# 2 – ALLEN : Crimes & Punishment

ALLEN: Crimes and Punishment

Not long after the SFPD seemed to lose interest in Allen as Zodiac suspect, he became the subject of another, unrelated criminal investigation.

Allen’s problem with children had apparently led him to molest a young boy, and officers of the Sonoma County Sheriff’s Office arrested him on October 1, 1974. Subsequently convicted, Allen served out his sentence at the Atascadero State Hospital. The convicted child molester joined the hospital population on March 14, 1975.

While at Atascadero, agents of the California Department of Justice investigated Allen as a possible suspect in the Zodiac case. At the same time, officers of the Sonoma County Sheriff’s Office considered the possibility that Allen may have been responsible for the murders of over forty young women in and around Santa Rosa.

Sonoma investigators found that Allen’s Santa Rosa trailer was in the center of the area where the killer had left the bodies of the victims, and that he tied some of these victims with clothesline similar to that used by the Zodiac in his attack at Lake Berryessa. However, these crimes were very different from those of the Zodiac in that the killer transported, stripped and dumped bodies of the victims in remote areas. The Zodiac never transported his victims, and always left them clothed at the scene of the crimes. Despite the apparent differences, the Sonoma investigators checked Allen’s whereabouts during these crimes, and after extensive investigation, they were unable to find any evidence to link Allen to the Santa Rosa killings.

The agents of the Department of Justice were facing a lack of evidence as well. Their investigation failed to uncover any evidence that linked Allen to the Zodiac’s crimes. Agent Jim Silver was determined to take advantage of all the available options, and he asked Allen to submit to a polygraph examination, or a lie detector test.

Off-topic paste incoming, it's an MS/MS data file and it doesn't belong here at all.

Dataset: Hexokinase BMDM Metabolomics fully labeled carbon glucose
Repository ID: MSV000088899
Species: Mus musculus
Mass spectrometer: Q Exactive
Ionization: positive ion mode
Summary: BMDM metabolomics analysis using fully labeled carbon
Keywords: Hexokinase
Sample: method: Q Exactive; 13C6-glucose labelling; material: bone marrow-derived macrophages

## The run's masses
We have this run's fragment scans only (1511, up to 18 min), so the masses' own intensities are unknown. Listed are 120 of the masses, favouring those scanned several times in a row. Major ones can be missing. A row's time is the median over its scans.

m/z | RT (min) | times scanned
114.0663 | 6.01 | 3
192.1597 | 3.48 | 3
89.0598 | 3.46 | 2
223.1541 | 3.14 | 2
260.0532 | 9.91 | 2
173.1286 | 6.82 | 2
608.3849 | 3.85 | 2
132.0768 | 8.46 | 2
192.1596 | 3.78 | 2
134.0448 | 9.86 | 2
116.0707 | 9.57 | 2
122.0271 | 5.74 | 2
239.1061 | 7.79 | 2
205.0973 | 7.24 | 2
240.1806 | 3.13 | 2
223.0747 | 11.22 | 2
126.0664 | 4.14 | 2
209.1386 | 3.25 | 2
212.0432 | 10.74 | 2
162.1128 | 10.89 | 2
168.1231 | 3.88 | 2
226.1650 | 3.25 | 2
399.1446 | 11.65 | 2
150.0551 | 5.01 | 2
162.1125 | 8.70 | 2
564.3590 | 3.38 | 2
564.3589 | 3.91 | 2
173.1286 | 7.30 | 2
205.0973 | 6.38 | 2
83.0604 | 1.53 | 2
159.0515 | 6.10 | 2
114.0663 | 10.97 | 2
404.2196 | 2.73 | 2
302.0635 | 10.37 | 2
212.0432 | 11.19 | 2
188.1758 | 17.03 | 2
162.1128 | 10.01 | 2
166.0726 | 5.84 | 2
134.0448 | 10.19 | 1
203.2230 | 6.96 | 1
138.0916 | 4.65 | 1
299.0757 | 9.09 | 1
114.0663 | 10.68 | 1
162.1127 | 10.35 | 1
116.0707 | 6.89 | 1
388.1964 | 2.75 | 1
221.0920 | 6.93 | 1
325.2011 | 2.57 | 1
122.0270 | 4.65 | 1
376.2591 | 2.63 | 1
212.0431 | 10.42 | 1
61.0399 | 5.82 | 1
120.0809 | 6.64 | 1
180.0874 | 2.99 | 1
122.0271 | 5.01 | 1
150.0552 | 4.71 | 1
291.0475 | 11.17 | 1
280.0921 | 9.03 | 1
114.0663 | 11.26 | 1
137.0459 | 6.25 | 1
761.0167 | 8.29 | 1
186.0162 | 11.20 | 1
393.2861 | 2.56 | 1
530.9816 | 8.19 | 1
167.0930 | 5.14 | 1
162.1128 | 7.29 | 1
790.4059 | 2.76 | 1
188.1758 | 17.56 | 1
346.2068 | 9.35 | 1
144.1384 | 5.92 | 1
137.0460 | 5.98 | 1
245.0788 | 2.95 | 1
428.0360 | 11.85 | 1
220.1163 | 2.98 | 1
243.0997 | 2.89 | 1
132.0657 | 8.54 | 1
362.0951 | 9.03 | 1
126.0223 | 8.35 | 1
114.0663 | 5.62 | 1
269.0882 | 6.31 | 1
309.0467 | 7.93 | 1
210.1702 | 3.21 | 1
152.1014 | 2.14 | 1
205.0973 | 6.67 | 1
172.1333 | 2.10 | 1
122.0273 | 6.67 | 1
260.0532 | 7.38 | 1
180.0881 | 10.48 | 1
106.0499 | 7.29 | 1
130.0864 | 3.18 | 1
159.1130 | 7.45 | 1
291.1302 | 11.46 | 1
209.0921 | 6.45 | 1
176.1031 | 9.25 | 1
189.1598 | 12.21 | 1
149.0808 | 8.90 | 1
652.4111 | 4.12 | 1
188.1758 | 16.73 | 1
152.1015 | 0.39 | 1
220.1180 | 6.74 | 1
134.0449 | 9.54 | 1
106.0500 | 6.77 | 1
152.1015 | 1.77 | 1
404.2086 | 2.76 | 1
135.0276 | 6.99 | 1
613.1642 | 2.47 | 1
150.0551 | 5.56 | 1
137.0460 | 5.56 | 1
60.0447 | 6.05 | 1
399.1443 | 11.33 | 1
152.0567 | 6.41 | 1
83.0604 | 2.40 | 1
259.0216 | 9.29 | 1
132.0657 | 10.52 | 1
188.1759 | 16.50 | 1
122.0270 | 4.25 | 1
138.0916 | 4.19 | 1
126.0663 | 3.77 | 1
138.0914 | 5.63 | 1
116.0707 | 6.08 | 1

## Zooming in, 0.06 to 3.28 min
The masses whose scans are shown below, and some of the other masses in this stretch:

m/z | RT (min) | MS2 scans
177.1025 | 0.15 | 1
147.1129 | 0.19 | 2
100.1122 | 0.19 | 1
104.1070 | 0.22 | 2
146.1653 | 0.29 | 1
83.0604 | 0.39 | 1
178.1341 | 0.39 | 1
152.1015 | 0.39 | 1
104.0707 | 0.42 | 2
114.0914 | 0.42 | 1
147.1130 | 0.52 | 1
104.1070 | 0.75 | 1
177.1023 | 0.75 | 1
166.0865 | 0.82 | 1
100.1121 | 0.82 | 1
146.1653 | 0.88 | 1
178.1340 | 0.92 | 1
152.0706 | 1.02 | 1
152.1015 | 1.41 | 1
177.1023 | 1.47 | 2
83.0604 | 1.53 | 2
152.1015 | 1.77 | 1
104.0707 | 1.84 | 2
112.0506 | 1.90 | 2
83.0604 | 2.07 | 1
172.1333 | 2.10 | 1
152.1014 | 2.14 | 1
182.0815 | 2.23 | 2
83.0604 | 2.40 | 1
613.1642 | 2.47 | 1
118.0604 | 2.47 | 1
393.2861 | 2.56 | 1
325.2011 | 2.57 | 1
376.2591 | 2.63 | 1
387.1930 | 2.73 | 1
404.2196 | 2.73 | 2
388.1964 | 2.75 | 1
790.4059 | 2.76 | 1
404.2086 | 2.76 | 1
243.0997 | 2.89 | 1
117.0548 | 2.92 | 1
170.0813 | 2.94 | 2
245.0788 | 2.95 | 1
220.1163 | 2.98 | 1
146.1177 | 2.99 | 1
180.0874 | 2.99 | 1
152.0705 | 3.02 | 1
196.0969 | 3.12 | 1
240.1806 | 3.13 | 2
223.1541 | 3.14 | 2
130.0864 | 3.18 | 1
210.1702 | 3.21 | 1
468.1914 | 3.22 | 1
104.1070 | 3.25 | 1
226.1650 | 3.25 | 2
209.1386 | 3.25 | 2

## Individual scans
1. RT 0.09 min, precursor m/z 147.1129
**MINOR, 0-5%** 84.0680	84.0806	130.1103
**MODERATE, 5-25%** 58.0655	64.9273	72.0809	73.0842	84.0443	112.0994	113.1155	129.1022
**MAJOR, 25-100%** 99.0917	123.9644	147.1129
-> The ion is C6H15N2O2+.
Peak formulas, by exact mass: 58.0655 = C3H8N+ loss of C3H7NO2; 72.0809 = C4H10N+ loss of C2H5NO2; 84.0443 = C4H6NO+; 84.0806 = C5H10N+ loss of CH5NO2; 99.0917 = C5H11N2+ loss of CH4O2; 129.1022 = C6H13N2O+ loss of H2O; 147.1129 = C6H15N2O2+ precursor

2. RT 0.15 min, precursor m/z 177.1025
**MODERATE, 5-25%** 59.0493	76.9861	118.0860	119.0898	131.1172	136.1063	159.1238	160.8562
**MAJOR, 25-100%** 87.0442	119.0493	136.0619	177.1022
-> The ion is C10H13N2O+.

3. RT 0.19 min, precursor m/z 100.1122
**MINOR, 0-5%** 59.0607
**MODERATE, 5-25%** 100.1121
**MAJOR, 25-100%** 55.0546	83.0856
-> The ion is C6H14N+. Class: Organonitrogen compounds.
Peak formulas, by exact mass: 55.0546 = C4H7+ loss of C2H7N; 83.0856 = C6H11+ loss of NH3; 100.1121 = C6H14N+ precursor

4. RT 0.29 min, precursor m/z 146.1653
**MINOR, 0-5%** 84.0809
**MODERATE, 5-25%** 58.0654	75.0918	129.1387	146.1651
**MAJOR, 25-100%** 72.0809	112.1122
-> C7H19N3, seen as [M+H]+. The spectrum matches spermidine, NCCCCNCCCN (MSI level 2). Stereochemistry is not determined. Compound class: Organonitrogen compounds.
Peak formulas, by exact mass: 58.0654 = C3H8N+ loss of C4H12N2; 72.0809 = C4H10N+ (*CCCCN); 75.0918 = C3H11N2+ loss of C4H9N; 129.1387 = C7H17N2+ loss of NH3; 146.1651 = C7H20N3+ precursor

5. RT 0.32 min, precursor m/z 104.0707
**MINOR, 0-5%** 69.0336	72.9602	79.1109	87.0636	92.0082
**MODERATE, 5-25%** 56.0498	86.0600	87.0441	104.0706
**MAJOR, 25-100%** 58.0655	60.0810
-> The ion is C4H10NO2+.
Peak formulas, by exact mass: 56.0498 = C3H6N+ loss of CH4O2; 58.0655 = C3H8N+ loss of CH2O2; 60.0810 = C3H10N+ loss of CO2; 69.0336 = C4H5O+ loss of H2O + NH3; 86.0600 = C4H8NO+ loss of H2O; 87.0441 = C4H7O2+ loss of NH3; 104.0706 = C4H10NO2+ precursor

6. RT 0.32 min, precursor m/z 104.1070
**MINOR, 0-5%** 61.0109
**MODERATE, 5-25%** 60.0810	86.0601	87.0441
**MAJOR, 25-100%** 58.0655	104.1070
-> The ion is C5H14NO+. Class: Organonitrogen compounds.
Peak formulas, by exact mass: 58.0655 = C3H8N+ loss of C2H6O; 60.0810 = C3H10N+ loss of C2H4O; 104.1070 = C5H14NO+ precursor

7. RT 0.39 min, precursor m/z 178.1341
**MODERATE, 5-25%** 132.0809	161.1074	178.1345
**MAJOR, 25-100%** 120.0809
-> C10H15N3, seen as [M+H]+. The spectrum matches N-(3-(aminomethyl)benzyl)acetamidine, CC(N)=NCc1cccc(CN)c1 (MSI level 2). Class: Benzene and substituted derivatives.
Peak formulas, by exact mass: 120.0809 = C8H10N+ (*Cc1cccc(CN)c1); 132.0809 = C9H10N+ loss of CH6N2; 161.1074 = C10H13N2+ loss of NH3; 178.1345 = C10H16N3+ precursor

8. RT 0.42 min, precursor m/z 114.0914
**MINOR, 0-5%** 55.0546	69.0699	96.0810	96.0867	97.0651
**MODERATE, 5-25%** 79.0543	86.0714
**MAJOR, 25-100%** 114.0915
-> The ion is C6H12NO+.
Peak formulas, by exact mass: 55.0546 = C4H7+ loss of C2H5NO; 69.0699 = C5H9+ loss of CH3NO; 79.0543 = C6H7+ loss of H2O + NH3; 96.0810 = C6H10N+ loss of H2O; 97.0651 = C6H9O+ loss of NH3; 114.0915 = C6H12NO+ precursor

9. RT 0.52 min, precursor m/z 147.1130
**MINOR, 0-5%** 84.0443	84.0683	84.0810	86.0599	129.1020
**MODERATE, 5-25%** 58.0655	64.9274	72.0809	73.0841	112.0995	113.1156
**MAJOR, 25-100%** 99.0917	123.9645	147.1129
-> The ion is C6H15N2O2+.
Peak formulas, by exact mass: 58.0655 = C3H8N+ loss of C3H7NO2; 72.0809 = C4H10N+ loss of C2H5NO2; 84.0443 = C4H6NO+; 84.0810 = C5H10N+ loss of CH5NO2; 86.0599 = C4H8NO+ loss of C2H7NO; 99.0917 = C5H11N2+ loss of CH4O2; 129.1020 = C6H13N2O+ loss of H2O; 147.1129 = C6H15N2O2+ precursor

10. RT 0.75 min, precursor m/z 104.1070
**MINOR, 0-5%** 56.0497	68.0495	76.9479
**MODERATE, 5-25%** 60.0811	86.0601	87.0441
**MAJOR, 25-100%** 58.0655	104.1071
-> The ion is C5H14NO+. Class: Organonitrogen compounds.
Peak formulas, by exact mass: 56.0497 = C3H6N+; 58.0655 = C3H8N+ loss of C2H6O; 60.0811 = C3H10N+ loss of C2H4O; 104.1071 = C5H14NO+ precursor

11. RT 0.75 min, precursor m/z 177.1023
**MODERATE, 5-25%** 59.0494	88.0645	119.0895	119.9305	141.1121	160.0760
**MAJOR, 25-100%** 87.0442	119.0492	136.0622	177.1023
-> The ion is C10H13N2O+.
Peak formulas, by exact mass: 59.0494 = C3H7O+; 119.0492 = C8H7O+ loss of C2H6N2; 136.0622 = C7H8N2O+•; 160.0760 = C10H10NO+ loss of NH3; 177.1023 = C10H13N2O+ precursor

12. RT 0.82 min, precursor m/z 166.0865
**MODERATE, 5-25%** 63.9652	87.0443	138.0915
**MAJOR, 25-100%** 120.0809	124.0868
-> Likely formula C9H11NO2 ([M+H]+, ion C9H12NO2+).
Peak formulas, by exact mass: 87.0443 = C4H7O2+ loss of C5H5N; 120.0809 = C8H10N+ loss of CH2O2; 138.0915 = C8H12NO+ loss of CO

According to one source, the test indicated that Allen was telling the truth when he denied any involvement in either the Zodiac or Santa Rosa killings. Allen “passed” the test with “flying colors.” Allen would later claim that the test had last “10 hours,” and that results of the test proved that he as not the Zodiac.

The Department of Justice inquiry had produced no evidence against Allen, and although some agents believed that Allen may have been a killer, others came to believe that he was little more than a pedophile, and the department was wasting its time and resources on an investigation that, by all appearances, was no longer warranted. This was the beginning of the spilt between D.O.J. agents regarding Allen’s viability as a Zodiac suspect. The conflict resurfaced years later in another investigation of Allen.

Allen completed his sentence and left Atascadero on August 31, 1977. He returned to Vallejo, and the basement room of his mother’s home. The conviction had made Allen’s “problem” with children a matter of public record, and it is doubtful that his life was ever the same after his return from the state hospital.

Allen’s criminal record made it difficult for him to find employment, and, most likely, earn the trust of those around him. The knowledge that police had suspected that Allen was the Zodiac must have made his neighbors, friends and family nervous when around him, and it is doubtful that these rumors did not circulate throughout the Vallejo community.

Despite his obvious obstacles, Allen was able to find employment as a fleet mechanic at the Benicia Import Auto Service in January of 1978. He would work his way through a series of such jobs, until landing a position as a sales clerk at the Ace Hardware store in Vallejo. Allen would continue to work at the store for the next decade.

As Allen attempted to settle back into his life in Vallejo, there were forces at work against him.


NEXT – ALLEN: The Book